Despite all the buzz about rent control in Seattle, the policy is against state law and won’t help solve the city’s housing crunch.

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SEATTLE City Council members and candidates should stop talking about rent control.

Rents have skyrocketed in recent years and it’s understandable why leaders and candidates would consider restricting rent increases. But it is a failed policy in other cities, and it’s against state law.

Yet, at least two City Council members, Kshama Sawant and Nick Licata,are sponsoring a resolution to pursue a change in state law that would allow rent control. That’s a highly unlikely scenario, but the council is expected to take up the measure in September.

The resolution includes statistics that are meant to be distressing, such as the fact that rents for one-bedroom apartments rose nearly 11 percent between 2010 and 2013. While that sounds like a lot, the three-year rise was during an economic recovery after a severe housing crash. Another statistic: Forty-five percent of renter households in Seattle pay more than 30 percent of their income for rent and utilities — sounds high, but it’s below the national average of 52 percent.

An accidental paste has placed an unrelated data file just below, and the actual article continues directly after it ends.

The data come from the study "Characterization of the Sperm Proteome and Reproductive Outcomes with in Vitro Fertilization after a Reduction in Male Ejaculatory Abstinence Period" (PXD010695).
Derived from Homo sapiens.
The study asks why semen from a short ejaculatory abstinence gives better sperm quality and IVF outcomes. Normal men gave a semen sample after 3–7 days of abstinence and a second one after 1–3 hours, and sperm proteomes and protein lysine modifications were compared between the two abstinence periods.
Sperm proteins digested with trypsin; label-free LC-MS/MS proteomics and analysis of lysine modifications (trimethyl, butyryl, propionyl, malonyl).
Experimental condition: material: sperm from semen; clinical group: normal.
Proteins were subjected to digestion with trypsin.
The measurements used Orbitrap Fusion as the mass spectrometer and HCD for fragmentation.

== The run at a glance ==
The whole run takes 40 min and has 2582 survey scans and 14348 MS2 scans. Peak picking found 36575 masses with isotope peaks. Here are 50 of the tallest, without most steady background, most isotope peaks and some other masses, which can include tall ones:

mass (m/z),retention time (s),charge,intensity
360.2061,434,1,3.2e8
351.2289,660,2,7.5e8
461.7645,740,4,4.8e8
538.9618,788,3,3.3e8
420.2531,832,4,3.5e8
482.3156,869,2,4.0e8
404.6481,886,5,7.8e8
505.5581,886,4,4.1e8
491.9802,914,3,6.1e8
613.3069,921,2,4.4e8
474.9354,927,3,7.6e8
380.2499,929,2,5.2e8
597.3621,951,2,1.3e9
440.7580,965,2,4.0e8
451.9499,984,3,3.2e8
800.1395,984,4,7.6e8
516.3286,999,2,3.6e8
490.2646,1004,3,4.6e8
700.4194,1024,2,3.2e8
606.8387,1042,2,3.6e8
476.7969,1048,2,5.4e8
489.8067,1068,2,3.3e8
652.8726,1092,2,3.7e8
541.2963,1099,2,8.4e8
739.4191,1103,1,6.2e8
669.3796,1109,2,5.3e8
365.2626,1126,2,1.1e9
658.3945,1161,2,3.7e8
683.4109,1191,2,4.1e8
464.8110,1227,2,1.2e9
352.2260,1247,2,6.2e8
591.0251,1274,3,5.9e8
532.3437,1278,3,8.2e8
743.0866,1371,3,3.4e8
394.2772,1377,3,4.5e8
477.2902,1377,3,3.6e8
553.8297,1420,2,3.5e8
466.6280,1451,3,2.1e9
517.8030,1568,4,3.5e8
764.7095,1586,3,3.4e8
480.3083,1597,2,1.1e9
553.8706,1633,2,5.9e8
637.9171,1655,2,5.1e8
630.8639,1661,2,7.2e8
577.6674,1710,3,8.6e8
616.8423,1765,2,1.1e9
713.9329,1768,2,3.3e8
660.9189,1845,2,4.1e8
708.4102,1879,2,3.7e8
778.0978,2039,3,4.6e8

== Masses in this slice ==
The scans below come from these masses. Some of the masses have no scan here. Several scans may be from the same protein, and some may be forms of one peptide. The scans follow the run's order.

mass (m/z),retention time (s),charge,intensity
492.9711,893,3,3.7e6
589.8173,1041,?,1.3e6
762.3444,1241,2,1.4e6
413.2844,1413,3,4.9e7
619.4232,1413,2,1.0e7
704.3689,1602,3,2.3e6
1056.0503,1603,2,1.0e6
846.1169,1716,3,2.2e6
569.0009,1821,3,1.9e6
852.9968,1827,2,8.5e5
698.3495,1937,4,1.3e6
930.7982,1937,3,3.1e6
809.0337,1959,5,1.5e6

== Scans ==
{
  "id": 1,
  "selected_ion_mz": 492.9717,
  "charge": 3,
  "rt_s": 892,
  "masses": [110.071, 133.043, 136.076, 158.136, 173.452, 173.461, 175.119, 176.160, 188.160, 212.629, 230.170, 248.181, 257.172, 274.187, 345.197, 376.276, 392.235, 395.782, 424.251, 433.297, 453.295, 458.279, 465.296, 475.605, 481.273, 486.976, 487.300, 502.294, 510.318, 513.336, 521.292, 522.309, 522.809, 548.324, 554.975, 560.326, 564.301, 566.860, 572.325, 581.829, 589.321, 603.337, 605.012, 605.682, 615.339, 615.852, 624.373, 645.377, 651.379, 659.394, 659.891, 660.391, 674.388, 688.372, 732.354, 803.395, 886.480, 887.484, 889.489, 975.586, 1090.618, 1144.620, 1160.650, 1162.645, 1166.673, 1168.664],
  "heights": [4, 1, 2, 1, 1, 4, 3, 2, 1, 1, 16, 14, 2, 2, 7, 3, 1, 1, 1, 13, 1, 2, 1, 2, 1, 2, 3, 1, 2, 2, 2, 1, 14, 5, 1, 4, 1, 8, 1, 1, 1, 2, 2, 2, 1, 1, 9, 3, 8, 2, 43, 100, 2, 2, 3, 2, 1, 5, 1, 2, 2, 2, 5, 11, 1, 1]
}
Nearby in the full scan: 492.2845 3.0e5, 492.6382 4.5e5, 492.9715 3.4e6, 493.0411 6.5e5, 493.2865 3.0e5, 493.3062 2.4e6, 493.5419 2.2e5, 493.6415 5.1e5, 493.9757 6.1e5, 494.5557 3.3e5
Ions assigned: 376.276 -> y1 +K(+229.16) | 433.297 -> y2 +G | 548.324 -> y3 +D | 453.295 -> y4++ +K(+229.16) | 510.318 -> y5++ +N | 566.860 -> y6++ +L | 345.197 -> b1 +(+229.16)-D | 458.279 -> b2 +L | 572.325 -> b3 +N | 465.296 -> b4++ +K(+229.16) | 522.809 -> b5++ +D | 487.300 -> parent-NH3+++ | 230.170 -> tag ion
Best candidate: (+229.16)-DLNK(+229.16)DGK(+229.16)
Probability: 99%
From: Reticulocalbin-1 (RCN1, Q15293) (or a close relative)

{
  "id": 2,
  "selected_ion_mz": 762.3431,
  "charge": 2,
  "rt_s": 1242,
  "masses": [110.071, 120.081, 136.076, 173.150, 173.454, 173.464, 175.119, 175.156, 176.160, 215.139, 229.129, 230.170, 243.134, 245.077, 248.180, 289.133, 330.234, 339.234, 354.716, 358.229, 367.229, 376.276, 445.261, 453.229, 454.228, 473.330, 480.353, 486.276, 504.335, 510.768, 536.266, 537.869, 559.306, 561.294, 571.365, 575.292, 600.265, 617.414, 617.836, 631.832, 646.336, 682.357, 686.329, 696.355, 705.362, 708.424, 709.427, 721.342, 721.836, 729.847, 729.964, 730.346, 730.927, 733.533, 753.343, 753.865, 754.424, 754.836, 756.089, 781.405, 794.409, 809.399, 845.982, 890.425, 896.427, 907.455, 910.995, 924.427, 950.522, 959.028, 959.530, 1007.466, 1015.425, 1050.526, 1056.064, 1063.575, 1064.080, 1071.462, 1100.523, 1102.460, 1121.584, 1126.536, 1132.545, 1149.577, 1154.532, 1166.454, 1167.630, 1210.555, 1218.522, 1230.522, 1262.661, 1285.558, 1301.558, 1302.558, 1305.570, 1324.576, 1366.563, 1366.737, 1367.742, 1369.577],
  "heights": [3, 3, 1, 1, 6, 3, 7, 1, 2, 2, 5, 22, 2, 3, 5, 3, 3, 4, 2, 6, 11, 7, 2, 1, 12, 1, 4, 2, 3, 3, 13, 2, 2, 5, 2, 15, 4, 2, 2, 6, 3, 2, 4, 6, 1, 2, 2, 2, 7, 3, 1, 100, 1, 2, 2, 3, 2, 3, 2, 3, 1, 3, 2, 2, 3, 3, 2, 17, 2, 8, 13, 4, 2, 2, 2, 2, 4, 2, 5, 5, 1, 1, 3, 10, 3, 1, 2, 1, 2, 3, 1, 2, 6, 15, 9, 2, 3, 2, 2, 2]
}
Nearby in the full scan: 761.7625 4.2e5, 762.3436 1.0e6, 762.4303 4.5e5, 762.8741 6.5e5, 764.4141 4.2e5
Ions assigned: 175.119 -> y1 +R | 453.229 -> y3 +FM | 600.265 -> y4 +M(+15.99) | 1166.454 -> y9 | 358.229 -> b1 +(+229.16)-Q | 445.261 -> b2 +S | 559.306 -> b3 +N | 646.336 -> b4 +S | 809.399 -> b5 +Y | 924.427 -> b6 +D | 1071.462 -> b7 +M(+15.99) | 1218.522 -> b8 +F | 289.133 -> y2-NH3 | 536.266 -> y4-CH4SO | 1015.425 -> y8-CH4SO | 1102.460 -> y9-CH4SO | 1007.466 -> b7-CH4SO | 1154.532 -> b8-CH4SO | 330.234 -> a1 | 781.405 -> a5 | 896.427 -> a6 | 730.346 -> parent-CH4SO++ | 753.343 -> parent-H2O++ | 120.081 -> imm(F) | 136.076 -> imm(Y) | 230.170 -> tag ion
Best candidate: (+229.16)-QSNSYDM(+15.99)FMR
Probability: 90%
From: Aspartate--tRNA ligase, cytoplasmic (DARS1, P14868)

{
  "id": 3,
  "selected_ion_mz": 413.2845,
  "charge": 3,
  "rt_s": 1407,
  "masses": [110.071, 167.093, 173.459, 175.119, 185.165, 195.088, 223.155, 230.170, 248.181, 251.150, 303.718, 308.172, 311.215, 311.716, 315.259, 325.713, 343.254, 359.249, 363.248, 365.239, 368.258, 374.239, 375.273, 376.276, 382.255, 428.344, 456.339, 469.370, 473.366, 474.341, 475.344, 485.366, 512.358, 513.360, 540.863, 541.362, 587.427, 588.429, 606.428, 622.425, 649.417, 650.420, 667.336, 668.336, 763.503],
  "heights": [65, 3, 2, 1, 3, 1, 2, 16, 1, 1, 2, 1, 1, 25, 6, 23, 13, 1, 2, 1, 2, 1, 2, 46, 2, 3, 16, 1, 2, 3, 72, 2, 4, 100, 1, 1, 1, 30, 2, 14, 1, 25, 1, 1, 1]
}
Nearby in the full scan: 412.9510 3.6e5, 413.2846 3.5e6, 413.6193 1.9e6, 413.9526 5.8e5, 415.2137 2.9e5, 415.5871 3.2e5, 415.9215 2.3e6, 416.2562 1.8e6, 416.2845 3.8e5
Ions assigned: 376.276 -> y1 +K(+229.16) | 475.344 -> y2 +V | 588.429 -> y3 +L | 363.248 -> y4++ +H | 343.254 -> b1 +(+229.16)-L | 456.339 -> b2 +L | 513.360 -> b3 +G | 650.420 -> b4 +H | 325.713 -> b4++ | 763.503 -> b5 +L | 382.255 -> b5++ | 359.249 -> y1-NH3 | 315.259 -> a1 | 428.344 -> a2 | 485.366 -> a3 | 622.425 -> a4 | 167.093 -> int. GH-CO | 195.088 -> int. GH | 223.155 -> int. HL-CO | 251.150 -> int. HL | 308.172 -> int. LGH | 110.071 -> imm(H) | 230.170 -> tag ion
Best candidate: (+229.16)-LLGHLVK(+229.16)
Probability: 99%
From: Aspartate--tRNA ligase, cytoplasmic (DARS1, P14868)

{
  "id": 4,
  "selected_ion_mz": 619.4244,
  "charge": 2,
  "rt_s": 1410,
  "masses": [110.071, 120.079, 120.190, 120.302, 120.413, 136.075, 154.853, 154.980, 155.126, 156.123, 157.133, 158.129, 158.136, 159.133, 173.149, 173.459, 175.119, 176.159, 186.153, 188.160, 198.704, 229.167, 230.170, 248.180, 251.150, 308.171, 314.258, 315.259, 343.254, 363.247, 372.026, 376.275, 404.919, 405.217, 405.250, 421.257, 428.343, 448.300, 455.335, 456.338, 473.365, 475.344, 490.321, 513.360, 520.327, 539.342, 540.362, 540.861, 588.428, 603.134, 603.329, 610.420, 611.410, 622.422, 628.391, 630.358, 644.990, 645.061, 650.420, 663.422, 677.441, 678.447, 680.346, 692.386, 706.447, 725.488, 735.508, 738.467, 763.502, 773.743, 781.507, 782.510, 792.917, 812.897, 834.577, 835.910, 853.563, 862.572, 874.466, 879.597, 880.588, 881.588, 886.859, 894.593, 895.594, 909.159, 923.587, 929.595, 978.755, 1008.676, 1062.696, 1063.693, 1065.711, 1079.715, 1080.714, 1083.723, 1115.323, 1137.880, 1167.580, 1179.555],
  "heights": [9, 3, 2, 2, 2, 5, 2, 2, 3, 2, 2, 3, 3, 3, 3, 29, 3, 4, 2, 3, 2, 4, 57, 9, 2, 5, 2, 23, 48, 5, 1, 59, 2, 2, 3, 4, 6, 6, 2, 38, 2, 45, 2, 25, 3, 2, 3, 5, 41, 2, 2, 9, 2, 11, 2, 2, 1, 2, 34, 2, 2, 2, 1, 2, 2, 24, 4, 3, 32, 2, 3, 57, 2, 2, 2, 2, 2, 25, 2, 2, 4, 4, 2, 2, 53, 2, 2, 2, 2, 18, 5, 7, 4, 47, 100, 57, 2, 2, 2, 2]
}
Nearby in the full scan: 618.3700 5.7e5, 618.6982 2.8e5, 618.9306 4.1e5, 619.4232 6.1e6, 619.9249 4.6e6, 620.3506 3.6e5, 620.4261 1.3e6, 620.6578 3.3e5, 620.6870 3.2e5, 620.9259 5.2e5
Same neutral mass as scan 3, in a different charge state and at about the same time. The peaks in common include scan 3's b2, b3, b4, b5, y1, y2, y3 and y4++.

What the resolution doesn’t address is how a rent-control policy in Seattle would work and not result in the same problems found in other cities.

In San Francisco and New York City, rent control has created a two-tiered market because only some apartments have rent control, based on when they were built. Rent-control policies do not take into account the income or family size of the tenants.

If the goal is to help economically vulnerable residents, then rent control is the wrong tool. It comes with unintended consequences, such as landlords not maintaining or upgrading their properties because they can’t raise rents to recoup costs.

Seattle’s housing market has tightened significantly in recent years because of rapid job and population growth. The city’s leaders are right to tackle rising housing costs, but there are other ways to help renters most in need — those on fixed incomes, seniors and families.

The mayor and City Council should focus on more viable strategies that came out of the Housing Affordability and Livability Advisory Committee, such as offering landlords tax incentives to keep apartments affordable and building more subsidized housing for low-income residents.

Figuring out how to implement those ideas would be a far better use of time than debating a failed policy that has little chance of solving the housing crunch.